Wonderful Wedding Advice – Spending Plan Part 1

by financialmom on July 9, 2012

in Debt, Marriage, Money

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The most popular blog post I have ever written continues to be Things I Wish I Knew Before I Got Married – Part 1.  I find this fascinating.  Out of all the topics I have written about, this article still gets by far the most views. 

I have weddings on my mind again, since we attended the first of our four weddings this summer this past weekend.  The picture above is of our niece and her new husband getting ready to drive off in a fire truck (he is a volunteer fire fighter).  How cool is that?  Before I say anything else, here’s the disclaimer – I love weddings. 

While I am do not consider myself an expert in wedding planning, I have participated in or attended well over a hundred weddings over the years, as an organist/pianist, or a relative/friend.  So I have seen it all – the good, the bad, the beautiful, and well, the not so beautiful.

The current average wedding cost in the United States is around $27,000.  Note I said average.  I have some issues with this.  If you have the money, and spending this much money on a wedding is not going to stop you from managing your finances the way God would want you to, then have at it.  For the rest of us, read on.

I have a huge problem with going into debt to fund a wedding.  I understand it may be the most important day of your life.  Please take advice from someone who has been married over 30 years.  In the end, the only thing that will really matter to you is the pictures of all the people who cared enough about you to be there.  Really!

Don’t let your wedding become a weight around your neck for years, as you struggle to pay it off.  Don’t spend so much on your wedding that it stops you from doing the longer lasting things, such as paying off those student loans early, or buying a house. 

As you are considering the costs of your wedding, think about the opportunity cost of what you are giving up in the future.  For example, this will make you think twice about spending thousands and thousands of dollars on a wedding gown.  It could have been the down payment for your house.

Even if your parents are paying for the entire cost of your wedding, do not guilt them into spending more than they can afford.  You are now an adult.  It’s time to act like one, and be responsible about money, even if it’s not yours.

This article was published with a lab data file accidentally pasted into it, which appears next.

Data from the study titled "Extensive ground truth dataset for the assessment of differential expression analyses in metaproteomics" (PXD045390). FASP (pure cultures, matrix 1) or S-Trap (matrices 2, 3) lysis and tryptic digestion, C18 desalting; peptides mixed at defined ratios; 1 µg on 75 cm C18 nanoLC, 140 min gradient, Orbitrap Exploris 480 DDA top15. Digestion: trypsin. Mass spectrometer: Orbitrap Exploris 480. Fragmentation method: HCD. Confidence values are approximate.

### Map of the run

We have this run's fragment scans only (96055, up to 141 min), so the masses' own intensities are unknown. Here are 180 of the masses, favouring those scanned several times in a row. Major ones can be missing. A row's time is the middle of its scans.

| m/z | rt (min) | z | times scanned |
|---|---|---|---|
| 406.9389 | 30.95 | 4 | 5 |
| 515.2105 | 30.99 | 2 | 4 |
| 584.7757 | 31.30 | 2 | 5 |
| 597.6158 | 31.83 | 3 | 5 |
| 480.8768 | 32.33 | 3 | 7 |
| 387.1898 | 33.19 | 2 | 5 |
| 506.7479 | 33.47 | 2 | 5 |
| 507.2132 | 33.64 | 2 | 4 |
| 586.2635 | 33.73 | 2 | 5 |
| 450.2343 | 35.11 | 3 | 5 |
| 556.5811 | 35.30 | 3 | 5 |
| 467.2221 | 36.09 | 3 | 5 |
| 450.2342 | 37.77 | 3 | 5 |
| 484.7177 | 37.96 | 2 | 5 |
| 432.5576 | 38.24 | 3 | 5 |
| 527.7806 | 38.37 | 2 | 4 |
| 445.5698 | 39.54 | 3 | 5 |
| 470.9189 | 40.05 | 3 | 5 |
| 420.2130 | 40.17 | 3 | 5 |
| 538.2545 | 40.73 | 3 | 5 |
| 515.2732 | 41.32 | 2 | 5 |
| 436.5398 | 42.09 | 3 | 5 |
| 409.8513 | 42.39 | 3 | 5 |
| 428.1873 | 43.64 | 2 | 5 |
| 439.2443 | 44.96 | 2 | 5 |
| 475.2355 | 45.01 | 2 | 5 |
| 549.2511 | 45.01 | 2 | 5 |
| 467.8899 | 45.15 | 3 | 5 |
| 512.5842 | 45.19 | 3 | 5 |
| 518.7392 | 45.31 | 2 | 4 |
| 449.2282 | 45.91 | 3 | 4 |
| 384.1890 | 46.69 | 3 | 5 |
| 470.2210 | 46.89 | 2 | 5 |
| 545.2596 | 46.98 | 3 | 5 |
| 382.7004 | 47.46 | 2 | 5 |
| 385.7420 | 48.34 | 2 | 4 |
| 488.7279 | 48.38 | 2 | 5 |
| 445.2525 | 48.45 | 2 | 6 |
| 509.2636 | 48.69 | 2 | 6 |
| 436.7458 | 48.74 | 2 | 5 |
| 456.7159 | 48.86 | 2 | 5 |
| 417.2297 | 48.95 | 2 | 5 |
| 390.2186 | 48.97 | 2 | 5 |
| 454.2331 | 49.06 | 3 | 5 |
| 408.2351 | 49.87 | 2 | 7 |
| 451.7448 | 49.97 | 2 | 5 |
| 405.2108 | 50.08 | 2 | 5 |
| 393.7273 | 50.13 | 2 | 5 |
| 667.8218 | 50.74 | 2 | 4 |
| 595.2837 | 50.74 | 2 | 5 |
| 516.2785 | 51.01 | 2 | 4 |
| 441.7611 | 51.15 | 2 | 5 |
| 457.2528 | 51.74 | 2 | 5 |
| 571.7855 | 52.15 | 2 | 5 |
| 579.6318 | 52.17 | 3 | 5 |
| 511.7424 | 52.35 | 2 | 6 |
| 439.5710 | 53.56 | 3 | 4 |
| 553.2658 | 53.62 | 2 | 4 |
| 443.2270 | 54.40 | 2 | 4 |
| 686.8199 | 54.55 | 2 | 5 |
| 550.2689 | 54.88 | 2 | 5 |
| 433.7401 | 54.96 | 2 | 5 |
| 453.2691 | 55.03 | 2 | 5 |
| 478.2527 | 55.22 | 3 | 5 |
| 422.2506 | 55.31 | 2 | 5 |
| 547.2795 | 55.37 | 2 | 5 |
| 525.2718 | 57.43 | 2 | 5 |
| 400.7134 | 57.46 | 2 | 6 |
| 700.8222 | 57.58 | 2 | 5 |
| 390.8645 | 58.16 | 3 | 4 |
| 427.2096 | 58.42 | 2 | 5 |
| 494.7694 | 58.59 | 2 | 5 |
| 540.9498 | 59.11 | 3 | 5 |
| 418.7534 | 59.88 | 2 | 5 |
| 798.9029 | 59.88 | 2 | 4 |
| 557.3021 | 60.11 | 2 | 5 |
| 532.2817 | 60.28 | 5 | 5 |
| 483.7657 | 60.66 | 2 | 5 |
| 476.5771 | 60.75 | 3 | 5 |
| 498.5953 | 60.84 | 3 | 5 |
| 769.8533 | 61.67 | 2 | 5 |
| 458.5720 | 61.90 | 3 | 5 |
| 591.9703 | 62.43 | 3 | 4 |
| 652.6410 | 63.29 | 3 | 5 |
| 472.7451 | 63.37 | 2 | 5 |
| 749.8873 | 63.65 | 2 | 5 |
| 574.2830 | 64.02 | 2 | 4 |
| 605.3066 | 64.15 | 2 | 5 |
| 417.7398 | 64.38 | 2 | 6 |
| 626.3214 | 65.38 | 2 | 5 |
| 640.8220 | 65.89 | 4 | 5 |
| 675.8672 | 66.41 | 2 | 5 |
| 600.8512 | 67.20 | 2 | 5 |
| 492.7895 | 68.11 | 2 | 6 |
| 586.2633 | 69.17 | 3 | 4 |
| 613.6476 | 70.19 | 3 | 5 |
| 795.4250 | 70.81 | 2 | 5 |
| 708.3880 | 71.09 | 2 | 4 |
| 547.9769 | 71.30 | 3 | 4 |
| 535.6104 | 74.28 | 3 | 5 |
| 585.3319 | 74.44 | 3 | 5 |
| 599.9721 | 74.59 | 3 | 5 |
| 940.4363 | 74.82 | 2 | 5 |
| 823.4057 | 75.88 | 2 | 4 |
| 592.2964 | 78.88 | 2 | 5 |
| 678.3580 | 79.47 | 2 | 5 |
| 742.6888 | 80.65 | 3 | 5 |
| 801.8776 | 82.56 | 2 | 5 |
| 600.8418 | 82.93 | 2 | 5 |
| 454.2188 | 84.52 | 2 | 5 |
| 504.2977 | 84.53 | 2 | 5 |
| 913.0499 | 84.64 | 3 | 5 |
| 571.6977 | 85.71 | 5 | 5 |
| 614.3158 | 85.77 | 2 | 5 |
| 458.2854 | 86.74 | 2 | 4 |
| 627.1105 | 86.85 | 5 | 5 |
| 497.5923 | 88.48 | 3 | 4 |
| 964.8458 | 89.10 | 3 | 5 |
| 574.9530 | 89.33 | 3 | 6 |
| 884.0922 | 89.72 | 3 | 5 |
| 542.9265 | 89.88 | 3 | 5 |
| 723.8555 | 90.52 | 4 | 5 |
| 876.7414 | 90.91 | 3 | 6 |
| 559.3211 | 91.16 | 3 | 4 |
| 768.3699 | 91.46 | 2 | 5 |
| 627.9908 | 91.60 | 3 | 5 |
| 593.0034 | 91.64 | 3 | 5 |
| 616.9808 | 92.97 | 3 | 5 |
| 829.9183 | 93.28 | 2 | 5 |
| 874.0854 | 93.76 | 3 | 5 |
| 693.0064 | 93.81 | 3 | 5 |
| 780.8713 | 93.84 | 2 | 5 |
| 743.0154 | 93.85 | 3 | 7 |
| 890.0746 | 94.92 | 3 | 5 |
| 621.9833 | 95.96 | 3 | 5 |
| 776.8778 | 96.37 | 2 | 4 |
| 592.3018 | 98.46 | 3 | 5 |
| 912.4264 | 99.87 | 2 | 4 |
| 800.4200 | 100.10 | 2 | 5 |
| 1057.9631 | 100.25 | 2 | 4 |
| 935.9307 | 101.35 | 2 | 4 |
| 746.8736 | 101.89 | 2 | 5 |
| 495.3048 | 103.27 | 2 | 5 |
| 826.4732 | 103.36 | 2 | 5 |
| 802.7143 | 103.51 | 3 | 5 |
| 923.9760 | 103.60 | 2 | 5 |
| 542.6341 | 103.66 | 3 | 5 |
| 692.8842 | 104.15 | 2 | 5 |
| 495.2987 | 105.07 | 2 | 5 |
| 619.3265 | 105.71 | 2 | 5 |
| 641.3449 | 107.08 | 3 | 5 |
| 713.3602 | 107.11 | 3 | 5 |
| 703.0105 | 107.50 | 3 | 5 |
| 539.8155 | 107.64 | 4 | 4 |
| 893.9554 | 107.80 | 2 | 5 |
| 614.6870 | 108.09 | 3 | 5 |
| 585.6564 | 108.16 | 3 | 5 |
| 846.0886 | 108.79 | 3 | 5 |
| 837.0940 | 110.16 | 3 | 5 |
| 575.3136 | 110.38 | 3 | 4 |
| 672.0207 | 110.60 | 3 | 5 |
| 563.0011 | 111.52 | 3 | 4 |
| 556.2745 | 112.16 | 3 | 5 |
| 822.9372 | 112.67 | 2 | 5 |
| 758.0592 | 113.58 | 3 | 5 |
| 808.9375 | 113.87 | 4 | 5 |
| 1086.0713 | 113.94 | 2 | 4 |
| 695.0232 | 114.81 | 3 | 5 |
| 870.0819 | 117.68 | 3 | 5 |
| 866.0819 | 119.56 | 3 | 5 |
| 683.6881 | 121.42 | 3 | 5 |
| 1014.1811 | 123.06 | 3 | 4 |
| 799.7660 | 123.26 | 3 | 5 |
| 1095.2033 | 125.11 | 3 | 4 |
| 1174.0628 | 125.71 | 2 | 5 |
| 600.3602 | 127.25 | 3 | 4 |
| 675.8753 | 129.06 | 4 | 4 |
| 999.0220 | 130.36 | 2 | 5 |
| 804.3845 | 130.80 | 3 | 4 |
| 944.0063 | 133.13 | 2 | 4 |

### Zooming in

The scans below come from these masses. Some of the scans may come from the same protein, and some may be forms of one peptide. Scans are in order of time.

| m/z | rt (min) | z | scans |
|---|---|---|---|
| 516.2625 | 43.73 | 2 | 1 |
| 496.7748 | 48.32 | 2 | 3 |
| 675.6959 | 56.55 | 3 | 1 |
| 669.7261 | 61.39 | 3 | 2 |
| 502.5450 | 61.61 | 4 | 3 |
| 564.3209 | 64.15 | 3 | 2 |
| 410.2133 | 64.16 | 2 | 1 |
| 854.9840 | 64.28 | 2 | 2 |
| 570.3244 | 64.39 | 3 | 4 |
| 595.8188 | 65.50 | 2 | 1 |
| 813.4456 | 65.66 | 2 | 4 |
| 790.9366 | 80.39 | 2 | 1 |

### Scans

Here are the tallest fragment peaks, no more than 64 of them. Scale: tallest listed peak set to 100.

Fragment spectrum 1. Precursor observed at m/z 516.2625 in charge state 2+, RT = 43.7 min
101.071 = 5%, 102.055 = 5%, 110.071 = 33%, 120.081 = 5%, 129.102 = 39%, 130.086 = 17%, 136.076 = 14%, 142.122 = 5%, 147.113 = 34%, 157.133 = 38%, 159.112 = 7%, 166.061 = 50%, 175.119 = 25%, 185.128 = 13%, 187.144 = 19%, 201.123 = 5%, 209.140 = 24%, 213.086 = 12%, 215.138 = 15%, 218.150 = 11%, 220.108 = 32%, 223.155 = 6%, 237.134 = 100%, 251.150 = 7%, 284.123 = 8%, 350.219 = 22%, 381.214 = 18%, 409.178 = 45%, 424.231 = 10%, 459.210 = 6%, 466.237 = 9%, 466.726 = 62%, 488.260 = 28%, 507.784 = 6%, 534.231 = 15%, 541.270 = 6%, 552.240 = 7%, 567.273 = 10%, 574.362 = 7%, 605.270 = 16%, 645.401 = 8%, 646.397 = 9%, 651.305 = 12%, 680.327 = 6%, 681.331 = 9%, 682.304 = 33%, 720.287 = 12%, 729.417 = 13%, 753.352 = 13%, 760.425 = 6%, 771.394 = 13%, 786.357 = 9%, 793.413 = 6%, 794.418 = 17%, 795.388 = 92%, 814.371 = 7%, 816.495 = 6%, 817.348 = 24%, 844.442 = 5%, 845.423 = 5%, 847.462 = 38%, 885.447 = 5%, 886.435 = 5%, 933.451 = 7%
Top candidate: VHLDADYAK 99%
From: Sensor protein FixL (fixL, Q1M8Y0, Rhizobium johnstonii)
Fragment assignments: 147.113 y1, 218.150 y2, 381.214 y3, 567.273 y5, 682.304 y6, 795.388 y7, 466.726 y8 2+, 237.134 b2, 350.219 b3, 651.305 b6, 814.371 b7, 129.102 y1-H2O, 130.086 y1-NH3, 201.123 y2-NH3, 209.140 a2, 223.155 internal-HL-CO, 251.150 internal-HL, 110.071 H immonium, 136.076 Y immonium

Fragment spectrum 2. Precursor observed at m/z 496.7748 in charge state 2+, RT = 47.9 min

Since I have children in their 20’s, two of whom are married, and whose friends are getting married on a routine basis, here’s my next recommendation.  Please consider who your wedding party is before you choose what they are going to be required to wear for your wedding. 

If your wedding party consists of younger unmarried family members, and recently graduated college friends, do not require them to buy the $300 bridesmaid dress, or the $250 groomsman tuxedo.  They probably can’t afford it.  Chances are those college friends will also have to travel a good distance to be at your wedding.  They do want to come and share your special day. 

Don’t make your wedding party go into debt to pay for travel, clothing, and gifts.  One of my sons told me a recent wedding cost them $700, between the costs of all of those things.  If you have to indulge your expensive taste for your wedding, pay for it yourself. 

While you are at it, make arrangements for your wedding party to stay with family members, or pay for their hotel room while they are at the wedding.  I am not kidding.  Look at this from their point of view.  You may think this is all about you and your wedding, but even though they really want to be there for you, you are not the only person in the world getting married.  They may have other weddings to attend and pay for.  Make it easy for them to be at yours.

This may sound really obvious, but if you are getting married in summer, do everyone a favor and make sure the venues where you are having the wedding and reception are air-conditioned.  This may sound picky, but you can thank me later, both for your comfort and for your guest’s comfort too J.  Don’t make the only thing they remember about your wedding how ridiculously hot it was.

Stay tuned for my next article on easy ways to make your wedding beautiful and elegant for reasonable amounts of money.

Otten 2853 Color Background cropped Wonderful Wedding Advice   Spending Plan Part 1Pamela Otten is CEO of Pamela Otten LLC, a Registered Investment Advisor. She loves to work with women business owners and entrepreneurs, and women in transition due to job change, death, or divorce. Pamela will help you set and reach your financial goals, educate you to understand your investments, and teach you how to do more charitable giving. Pamela is a Qualified Kingdom Advisor, trained and committed to integrating biblical principles with her investment advice (www.kingdomadvisors.org).

cc smallest Wonderful Wedding Advice   Spending Plan Part 1Photo Credit – Hannah Huschens

Financial Planning, Investment Advice, and Investment Management provided through Pamela Otten LLC, Registered Investment Advisor.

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